Fast forward a couple of years and Project Loon has now entered a new, exciting phase in its rise to move beyond just being a concept. On July 28th, Google and the Sri Lankan government signed an agreement to launch the first wide scale deployment of the high-altitude balloon technology. The ambitious plan will see an armada of balloons launched to cover the entire island of Sri Lanka, an area of over 25,000 square miles. When it is finally officially launched in March 2016, Sri Lanka will be able to claim the bragging rights for being the first country in the World to offer universal Internet access via balloon-based technology.
You can be sure that Google, as well as other organisations, will in parallel be challenging their R&D teams (Research & Development) to come up with ways of delivering faster speeds through the balloon technology. The gain for Google is very clear in that they can facilitate a far larger audience for their revenue models, now you can see why Google’s share price is growing so quickly.
A cautionary note
Our desire for faster and faster Internet access will never end. Superfast will eventually be replaced by another marketing term (Superfasterer anyone?) to describe the next high-water mark in download speeds. But if you have a website or are planning to develop one, remember that you need to appeal to the lowest common denominator. Not everyone has Superfast broadband access, and your HD promotional video on your site could leave many of your website visitors frustrated.
At Inspire, we follow that principle because we live with these issues on a constant basis. We admit it, we suffer from SBE (Superfast Broadband Envy), and that's why all our websites are developed with not just the end user in mind, but also their location. Where are they? What device are they using? How are they connecting? All questions that drive us to deliver the best possible mobile optimised websites.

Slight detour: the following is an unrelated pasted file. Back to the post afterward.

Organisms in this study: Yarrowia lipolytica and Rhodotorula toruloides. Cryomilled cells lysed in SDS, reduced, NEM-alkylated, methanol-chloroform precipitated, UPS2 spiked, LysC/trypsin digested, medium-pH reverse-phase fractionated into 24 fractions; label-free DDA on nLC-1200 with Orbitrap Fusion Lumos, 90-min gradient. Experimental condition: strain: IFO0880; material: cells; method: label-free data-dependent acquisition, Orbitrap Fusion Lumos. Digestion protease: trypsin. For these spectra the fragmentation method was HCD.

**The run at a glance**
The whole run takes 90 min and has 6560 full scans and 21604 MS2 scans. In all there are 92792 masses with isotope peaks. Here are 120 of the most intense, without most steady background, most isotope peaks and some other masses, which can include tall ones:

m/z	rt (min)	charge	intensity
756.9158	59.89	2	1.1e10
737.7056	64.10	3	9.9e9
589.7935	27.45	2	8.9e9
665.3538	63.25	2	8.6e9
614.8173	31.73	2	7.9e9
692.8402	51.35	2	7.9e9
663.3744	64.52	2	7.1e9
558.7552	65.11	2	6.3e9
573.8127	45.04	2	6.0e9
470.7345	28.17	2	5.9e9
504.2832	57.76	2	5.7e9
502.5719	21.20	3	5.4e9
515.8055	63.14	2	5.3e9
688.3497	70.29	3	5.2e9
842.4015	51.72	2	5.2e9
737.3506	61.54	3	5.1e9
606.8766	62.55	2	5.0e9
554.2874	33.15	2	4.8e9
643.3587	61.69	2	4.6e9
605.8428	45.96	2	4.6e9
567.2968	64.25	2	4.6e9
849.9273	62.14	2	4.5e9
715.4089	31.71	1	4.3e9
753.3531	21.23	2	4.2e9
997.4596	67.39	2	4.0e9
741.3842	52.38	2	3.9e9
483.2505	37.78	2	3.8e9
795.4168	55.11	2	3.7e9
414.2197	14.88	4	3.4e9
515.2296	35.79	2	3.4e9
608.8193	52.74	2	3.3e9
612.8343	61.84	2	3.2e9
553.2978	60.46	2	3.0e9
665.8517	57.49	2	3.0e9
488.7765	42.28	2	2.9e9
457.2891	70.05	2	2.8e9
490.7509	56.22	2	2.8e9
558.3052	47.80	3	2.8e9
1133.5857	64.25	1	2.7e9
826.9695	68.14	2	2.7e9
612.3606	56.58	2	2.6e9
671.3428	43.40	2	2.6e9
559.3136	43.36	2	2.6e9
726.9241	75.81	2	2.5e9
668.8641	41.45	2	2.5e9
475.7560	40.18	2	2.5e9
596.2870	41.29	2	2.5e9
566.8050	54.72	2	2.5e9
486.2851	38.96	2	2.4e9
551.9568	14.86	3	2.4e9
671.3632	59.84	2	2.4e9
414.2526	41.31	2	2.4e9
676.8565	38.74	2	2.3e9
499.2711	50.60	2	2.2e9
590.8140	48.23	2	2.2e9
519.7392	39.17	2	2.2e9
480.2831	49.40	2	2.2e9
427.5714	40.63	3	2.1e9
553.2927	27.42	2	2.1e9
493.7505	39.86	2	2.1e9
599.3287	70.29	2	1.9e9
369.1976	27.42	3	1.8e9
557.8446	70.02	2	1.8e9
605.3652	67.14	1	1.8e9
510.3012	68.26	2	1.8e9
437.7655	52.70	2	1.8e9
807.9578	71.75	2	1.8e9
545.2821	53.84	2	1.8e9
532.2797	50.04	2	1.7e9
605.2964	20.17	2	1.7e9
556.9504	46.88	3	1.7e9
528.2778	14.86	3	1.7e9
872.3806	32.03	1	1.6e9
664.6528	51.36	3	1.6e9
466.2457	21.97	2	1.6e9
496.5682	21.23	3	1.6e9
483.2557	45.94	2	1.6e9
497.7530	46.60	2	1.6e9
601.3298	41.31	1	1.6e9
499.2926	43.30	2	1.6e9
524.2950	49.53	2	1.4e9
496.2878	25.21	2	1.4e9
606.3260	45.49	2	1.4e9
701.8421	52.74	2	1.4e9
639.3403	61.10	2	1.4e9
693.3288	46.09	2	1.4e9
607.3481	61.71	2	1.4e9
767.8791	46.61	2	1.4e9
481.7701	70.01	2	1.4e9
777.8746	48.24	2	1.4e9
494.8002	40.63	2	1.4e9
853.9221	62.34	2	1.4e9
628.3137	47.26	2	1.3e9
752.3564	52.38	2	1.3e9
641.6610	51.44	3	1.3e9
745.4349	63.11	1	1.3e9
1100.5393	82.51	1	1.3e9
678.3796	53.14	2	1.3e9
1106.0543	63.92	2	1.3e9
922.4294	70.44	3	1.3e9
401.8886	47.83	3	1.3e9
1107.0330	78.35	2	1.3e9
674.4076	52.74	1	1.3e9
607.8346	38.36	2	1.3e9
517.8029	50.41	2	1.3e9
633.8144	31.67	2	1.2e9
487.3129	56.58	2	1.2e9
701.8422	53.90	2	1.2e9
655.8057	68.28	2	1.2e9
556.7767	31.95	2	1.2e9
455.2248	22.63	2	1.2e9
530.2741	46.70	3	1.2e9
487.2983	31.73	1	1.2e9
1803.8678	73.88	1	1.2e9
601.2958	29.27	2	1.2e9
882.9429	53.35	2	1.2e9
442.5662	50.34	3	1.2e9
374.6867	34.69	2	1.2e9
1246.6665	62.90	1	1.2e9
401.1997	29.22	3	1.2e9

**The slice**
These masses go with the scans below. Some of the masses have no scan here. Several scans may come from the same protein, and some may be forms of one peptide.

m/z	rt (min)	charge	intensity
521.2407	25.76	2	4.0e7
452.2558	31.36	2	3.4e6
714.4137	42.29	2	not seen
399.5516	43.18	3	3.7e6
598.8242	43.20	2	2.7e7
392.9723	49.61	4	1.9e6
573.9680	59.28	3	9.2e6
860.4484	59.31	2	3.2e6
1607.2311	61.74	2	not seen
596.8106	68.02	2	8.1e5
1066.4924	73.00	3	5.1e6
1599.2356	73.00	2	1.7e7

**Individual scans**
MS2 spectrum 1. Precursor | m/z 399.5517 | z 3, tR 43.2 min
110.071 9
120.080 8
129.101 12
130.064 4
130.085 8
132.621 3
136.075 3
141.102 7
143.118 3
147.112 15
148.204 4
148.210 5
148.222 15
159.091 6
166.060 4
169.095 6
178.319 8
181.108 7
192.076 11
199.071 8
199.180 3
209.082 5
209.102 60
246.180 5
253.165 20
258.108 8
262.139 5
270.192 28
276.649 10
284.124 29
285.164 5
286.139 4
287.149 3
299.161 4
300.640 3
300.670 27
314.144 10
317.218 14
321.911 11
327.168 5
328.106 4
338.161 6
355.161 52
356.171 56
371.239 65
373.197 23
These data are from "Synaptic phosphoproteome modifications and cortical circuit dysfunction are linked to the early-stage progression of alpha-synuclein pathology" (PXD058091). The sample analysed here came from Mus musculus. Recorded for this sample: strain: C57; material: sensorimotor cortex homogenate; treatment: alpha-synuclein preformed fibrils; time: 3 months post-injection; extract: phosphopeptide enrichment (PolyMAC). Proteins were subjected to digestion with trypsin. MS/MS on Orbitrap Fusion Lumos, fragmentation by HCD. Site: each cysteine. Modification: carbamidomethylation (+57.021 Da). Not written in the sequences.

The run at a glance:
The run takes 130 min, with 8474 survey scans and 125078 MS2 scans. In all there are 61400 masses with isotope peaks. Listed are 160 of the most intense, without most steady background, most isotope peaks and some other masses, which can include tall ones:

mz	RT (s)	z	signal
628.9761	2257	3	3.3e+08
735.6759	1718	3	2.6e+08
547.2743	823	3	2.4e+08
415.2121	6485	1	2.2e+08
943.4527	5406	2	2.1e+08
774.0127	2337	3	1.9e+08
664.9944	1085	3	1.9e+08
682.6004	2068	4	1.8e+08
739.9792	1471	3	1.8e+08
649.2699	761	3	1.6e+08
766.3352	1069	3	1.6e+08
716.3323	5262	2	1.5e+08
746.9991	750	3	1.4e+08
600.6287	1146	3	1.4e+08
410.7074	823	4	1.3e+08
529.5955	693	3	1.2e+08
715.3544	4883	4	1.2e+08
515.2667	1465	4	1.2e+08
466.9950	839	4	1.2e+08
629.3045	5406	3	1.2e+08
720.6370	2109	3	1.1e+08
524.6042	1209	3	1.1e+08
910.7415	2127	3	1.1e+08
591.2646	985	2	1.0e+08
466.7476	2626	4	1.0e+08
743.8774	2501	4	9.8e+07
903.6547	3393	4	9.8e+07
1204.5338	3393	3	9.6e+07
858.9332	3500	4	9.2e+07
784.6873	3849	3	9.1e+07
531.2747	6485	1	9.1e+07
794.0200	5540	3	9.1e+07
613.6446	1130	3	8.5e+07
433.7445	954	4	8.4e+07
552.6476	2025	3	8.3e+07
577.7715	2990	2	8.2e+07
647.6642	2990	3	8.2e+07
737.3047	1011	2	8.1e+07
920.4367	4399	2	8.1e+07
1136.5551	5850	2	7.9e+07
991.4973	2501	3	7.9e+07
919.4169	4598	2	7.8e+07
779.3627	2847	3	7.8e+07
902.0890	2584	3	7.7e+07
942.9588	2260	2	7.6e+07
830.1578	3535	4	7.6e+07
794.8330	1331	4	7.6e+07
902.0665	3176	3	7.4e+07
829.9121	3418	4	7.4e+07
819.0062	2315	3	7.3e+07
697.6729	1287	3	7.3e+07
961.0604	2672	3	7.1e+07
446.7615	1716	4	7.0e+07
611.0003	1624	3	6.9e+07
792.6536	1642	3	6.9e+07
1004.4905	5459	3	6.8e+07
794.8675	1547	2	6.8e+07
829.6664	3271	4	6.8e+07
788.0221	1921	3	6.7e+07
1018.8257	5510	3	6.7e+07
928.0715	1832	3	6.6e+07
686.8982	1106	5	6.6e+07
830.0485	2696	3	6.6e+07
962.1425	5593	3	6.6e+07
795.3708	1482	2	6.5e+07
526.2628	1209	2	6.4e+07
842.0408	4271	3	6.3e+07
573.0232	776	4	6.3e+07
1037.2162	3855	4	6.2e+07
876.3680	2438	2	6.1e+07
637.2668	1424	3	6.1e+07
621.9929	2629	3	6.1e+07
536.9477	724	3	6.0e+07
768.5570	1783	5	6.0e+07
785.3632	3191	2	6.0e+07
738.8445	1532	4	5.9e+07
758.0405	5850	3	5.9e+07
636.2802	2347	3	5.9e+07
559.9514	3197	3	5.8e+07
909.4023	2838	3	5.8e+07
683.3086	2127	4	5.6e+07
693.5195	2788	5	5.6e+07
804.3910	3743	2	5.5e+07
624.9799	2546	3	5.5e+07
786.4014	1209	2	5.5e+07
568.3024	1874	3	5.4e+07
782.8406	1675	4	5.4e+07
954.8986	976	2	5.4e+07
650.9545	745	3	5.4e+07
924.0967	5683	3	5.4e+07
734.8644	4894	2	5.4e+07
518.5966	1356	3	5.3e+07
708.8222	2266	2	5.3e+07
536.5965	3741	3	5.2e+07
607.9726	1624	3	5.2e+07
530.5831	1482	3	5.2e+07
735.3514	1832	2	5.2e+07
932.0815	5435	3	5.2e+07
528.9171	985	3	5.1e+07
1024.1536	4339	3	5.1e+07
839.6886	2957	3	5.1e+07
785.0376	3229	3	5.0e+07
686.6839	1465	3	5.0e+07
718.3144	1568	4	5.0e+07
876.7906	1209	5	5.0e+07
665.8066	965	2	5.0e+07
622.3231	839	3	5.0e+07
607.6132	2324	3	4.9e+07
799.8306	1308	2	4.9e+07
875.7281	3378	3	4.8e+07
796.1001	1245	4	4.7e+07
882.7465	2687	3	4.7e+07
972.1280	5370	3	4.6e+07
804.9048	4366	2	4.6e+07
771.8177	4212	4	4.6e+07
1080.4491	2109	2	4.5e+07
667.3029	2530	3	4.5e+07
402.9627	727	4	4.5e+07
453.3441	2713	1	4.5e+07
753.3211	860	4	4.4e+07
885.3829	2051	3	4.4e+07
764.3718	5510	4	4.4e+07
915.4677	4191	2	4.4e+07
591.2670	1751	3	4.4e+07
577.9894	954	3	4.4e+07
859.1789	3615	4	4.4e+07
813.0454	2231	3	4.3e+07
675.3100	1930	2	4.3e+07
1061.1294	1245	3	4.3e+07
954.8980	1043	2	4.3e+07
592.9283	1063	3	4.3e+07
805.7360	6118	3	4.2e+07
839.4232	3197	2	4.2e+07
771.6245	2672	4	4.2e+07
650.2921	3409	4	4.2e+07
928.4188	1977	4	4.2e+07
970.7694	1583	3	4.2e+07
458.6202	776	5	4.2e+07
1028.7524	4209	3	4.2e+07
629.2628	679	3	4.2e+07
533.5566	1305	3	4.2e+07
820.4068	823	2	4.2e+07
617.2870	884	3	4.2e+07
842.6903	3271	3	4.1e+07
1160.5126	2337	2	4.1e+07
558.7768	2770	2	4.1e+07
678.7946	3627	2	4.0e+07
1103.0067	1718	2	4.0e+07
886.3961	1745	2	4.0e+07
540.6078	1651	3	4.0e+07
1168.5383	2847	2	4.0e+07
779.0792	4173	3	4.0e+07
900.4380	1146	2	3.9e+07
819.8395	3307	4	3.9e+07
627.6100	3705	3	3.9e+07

Want to create a mobile website that works for your business, and your potential clients, wherever they may be? Contact David on 01738 700 006 or fill in our enquiry form to find out more.
David Dwyer is Managing Director of Inspire Web Development. He has years of experience in a range of web and IT roles plus seven years in sales and marketing in a blue-chip FMCG company. David’s academic and professional qualifications include a BA (Hons) in Business Economics (Personnel & Ergonomics) from the University of Paisley, an MSc in Information Technology (Systems) from Heriot-Watt University and PRINCE2 Practitioner-level certification. He is also an active member of the British Computer Society, Entrepreneurial Exchange and Business for Scotland.